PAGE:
BMC Reinvents The Softtail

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Have you ridden a World Cup cross country course recently? Far from being a road race around some woods, they’re surprisingly technical, with rock gardens, jumps, drops and unrelenting changes in pitch and pace. All the while, the bikes have been getting lighter and lighter, while tyre treads are getting skinnier and more minimal for maximum speed. You can’t be a good XC racer these days without being a great bike handler. And able to suffer as your skinny bike is thrown around by the rocks and roots.

Now, the obvious answer would be to run chunkier, grippier tyres at lower pressures to give a bit more grip and cush, or run a full suspension bike. But this is cross country racing, and those riders don’t like doing anything that’ll make their bikes heavier or more complicated, so they just suck it up. In order to solve this issue, BMC has come out with the Teamlite frame, featuring 15mm of rear-end compliance, dubbed ‘Micro Travel Technology (MTT)’

With this new system, says BMC, “cross-country racers can ditch the common practice of manipulating tire pressure to gain more compliance for technical descents. MTT’s damping and additional frame compliance smoothes out the ride, letting riders apply more power to gain that elusive differentiator; speed.”

Which is another way of saying ‘You no longer have to let your tyres down for more comfort’. It might not make sense to trail riders, but, again, XC racers want to run skinny, hard tyres for maximum speed wherever they can.

Not a bad silhouette for a bike with rear springing gubbins
Here it is earlier. In a box.


The heart of the system is a small ‘dual guided’ elastomer-type bumper that, combined with the flex of the carbon seatstays, allows 15mm of extra give at the back wheel. Combined with the 29er wheels, it should help iron things out enough for a couple of hours of flat-out pain.

Room for your skinny race rubber here.


And it manages to do this without adding the complexity and weight of suspension and shocks and pivots. The frame weighs in at 1080g, with all hardware. Obviously, this type of concept isn’t new – and there have been assorted designs through the years, like the Moots YBB, the Ibis Ripley and the Litespeed Unicoi (and even the new Pinarello R8 road bike) – all of which used chainstay flex and either a rubber bumper, elastomer or tiny rear shock.

The frame allows for super-neat cable routing too, whether Di2 or cabled.
A 1x crank, or room for a front mech too

BMC-sponsored racers have been running this bike since February and even five time World Champion and BMC Mountain Bike Racing Team rider, Julien Absalon reluctantly agrees that it fits the racers’ criteria of speed without extra complexity. “To be honest, when I tried out the new MTT technology, I was anticipating a compromise” says Absalon, “I’m convinced it climbs just as good as last year’s bike, with a little extra something for the down hills which we definitely need. I’m very happy to have this edge!”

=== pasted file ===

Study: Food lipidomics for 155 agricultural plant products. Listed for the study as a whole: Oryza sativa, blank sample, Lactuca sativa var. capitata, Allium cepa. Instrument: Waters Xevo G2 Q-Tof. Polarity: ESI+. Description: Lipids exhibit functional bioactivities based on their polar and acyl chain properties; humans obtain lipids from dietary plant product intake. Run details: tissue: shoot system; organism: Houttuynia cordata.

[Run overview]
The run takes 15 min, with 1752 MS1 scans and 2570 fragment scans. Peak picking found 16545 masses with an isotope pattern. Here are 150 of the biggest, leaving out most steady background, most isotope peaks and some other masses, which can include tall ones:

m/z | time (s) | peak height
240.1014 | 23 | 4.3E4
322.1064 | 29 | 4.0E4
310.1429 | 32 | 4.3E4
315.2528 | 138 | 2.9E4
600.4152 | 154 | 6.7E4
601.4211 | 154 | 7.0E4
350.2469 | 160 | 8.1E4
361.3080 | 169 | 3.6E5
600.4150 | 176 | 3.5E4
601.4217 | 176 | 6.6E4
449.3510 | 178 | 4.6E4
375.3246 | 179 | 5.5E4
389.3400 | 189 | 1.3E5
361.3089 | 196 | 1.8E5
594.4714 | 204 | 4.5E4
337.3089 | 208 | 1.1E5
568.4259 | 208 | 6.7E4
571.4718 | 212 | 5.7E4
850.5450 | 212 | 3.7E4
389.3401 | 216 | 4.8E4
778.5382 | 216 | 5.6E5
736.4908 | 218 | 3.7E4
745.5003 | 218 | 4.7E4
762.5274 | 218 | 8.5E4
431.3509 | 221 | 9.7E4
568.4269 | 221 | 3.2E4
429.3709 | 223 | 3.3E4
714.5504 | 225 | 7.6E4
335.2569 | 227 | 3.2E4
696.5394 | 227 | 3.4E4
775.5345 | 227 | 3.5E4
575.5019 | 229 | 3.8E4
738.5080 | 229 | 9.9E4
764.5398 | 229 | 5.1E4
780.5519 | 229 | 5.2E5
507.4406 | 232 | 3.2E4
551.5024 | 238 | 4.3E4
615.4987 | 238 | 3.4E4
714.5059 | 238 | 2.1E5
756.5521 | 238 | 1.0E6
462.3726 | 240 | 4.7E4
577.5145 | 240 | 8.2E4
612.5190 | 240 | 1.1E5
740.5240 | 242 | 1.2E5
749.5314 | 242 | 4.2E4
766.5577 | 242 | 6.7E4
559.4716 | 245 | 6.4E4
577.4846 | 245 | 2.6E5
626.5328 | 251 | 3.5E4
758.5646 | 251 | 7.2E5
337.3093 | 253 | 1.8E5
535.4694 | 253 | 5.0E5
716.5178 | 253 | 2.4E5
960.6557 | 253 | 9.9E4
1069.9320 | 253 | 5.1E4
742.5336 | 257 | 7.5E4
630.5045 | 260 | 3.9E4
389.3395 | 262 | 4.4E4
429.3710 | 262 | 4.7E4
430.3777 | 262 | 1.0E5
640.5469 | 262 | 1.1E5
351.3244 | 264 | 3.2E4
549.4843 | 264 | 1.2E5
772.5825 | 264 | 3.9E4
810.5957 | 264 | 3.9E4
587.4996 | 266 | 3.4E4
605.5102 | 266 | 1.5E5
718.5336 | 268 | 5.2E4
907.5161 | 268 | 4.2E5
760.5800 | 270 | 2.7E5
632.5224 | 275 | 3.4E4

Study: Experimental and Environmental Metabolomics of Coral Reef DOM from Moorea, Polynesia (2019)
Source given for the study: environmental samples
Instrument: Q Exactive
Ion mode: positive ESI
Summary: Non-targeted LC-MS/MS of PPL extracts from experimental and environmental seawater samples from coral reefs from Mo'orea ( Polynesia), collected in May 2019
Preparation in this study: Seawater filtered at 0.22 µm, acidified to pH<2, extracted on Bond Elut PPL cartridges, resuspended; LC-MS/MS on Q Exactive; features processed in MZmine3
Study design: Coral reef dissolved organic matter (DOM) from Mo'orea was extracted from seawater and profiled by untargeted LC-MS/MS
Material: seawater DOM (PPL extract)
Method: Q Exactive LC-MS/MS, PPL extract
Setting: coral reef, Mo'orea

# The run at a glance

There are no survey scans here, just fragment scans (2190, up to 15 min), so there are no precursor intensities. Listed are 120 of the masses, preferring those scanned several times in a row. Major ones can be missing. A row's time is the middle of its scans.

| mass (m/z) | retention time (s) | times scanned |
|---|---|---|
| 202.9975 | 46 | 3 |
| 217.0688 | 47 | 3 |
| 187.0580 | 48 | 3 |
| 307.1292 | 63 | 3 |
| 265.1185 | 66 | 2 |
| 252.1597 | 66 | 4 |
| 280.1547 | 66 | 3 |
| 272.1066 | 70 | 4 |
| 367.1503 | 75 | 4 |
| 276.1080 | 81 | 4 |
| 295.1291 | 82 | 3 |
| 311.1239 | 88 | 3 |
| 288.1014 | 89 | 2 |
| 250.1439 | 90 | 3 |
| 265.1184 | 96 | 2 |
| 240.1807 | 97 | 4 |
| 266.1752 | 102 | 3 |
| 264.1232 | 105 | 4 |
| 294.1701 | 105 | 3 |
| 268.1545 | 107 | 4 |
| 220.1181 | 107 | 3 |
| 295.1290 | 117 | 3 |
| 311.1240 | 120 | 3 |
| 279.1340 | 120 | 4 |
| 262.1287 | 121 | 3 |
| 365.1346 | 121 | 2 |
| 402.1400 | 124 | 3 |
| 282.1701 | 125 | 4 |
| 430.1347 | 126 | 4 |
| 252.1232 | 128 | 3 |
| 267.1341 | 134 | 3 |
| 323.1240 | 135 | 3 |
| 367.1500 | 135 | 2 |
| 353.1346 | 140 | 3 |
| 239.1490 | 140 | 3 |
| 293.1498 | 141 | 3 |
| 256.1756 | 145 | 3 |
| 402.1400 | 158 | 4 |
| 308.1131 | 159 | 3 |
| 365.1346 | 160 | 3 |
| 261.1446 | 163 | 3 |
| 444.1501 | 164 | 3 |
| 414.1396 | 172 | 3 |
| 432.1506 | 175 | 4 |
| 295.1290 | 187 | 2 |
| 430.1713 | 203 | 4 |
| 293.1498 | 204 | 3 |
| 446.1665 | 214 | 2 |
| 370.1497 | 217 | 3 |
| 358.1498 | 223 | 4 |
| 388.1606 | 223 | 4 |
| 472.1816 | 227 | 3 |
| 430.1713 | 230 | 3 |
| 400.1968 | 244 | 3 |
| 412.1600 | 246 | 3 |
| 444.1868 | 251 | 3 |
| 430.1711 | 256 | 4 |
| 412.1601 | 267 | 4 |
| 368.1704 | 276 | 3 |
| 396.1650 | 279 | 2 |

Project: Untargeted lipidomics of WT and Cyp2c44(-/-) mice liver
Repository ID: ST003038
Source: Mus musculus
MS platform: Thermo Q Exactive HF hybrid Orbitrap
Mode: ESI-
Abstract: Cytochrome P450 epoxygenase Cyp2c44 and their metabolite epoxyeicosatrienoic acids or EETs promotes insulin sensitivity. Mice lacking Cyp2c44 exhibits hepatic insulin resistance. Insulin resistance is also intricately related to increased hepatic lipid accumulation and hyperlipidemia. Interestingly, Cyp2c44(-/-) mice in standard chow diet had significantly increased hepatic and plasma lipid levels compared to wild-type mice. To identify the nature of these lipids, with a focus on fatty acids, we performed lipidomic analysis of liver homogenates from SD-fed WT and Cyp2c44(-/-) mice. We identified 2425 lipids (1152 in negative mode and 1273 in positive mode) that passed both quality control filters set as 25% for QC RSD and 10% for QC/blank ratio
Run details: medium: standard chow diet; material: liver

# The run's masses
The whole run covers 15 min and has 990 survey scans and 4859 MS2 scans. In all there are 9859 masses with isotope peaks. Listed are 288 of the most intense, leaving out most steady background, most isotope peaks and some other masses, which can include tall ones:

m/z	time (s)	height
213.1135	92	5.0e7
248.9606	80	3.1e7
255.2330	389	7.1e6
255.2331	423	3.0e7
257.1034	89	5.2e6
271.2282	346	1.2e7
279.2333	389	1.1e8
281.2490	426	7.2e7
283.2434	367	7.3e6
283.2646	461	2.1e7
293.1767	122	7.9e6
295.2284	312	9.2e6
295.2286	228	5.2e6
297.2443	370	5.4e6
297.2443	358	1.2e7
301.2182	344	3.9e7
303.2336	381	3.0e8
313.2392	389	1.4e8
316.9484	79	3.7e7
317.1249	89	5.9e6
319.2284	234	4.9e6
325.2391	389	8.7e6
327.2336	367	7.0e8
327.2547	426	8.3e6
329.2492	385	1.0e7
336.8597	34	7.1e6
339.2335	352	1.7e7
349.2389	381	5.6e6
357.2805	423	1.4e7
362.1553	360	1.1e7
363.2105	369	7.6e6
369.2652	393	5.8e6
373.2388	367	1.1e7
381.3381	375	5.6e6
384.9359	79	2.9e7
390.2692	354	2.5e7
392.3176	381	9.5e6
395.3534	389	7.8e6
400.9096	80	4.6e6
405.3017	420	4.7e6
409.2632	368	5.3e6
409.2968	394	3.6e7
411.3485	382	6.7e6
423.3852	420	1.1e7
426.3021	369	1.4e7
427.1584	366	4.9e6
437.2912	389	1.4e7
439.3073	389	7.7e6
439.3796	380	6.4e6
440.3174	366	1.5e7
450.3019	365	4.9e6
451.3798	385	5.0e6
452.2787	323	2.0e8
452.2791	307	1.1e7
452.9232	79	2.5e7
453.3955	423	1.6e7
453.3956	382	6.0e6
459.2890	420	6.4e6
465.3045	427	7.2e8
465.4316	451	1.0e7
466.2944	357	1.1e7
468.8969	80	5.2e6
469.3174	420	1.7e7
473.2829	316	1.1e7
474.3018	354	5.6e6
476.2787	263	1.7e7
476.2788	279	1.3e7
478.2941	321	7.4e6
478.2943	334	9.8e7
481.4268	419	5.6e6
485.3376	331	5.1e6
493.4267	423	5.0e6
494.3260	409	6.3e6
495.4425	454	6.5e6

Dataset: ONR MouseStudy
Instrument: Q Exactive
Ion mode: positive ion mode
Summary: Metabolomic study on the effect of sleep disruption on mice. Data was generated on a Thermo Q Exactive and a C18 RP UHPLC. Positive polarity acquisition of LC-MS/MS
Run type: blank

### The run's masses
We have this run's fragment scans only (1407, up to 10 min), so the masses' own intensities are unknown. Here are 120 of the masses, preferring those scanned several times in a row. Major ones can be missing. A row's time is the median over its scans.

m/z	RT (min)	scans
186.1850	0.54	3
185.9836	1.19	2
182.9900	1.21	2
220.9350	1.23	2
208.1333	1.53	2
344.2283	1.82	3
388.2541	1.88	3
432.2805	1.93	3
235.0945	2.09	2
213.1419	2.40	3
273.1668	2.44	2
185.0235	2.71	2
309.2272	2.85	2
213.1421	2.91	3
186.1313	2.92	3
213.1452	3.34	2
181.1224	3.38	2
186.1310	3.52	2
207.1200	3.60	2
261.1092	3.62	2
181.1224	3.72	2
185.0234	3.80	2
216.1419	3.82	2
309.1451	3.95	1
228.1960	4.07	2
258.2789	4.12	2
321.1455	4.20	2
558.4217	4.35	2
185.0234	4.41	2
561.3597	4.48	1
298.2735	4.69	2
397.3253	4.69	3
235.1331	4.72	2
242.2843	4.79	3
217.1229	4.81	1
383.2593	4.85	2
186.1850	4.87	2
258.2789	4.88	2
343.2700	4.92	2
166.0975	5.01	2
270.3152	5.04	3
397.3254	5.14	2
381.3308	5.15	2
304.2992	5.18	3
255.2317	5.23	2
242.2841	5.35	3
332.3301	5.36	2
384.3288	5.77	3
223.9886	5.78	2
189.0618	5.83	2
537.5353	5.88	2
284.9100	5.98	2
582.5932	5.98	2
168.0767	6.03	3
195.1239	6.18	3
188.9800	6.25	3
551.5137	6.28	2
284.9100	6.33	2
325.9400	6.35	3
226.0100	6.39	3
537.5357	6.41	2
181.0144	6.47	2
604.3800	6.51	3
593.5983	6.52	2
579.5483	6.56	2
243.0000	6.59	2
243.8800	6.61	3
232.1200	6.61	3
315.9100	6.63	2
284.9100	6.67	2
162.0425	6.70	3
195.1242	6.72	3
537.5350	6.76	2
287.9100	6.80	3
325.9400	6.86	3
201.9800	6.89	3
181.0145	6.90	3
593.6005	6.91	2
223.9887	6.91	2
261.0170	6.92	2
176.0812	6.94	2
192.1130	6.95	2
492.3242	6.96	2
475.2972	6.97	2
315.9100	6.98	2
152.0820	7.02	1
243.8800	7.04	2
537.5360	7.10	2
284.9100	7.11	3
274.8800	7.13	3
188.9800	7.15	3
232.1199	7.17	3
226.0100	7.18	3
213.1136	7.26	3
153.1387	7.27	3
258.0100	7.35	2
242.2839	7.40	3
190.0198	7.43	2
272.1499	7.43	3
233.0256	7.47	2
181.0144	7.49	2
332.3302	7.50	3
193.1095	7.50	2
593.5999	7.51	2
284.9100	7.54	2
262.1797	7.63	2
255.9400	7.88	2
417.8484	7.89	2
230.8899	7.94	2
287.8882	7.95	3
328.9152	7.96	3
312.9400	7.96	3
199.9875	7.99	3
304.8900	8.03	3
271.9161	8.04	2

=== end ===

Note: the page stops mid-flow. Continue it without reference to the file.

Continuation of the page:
Singletrack Editor

Chipps wasn’t around for the dawn of mountain biking in the UK, but he likes to claim that he arrived in time for second breakfast (about the time he shows up for work, then…) starting in the bike trade in 1990 and becoming a full time mountain bike journalist at the start of 1994. Over the subsequent quarter century, he has seen mountain bike culture flourish and diversify and bike technology go from rigid steel frames to fully suspended carbon fibre (and sometimes back to rigid steel as well.)

His riding style is best described as ‘medium, wheels on the ground, trail riding’ though he’s been spotted doing everything from endurance downhill racing to 24 hour cross country racing. He favours mid-travel trail bikes and claims to be wheel-size, gear, brake and tyre agnostic. In fact, his garage spans most bicycle flavours, taking in steel hardtails, carbon trail bikes, even a mountain bike tandem, along with road, touring and gravel/cyclocross bikes.

While he’s happy to chat about bikes all day, his real interest is in the people and places that bikes can introduce you to and he talks as fondly about the trails he’s ridden and riders he’s met as the bikes that took him there.

Comments (9)

    Sunn did this in about 1998 with an elastomer wedged in a vertik frame, no pivots just flex in the chain stays.

    so thats elastomers and bio pace making a come back, whats next? flex stems?

    That’s awesome. Not being sarcastic, that really is a good move. Courses are getting more technical, and we are getting physically hammered more. Even more so in 24hr racing.
    For me, that’s why I switched back to a full sus for long races.
    This, I buy into. I like it.

    Hmm, like that. Presumably 29er only…

    And in red, it’ll be a few % quicker than the black one. Science fact.

    29er only, SeaDog. And no, the idea’s not new at all. Merlin did one in 1993, Litespeed not long after – and there’s all sorts of Victorian patents for it. Not a bad idea for that purpose though.

    Can I also spec a flexstem?

    Looks sweet. I hope the elastomer lasts the frame lifetime?

    Always had a bit of a softspot for softtails, me.

    that “linkage” looks like a great place to build up a huge amount of mud.

    First BMC that has made me think ‘want’, but then I always wanted a YBB. This + 29 wheels = enough (for me).

    Fair point about the clearance though, I’d still want a 2.3 tyre in there with British Winter Space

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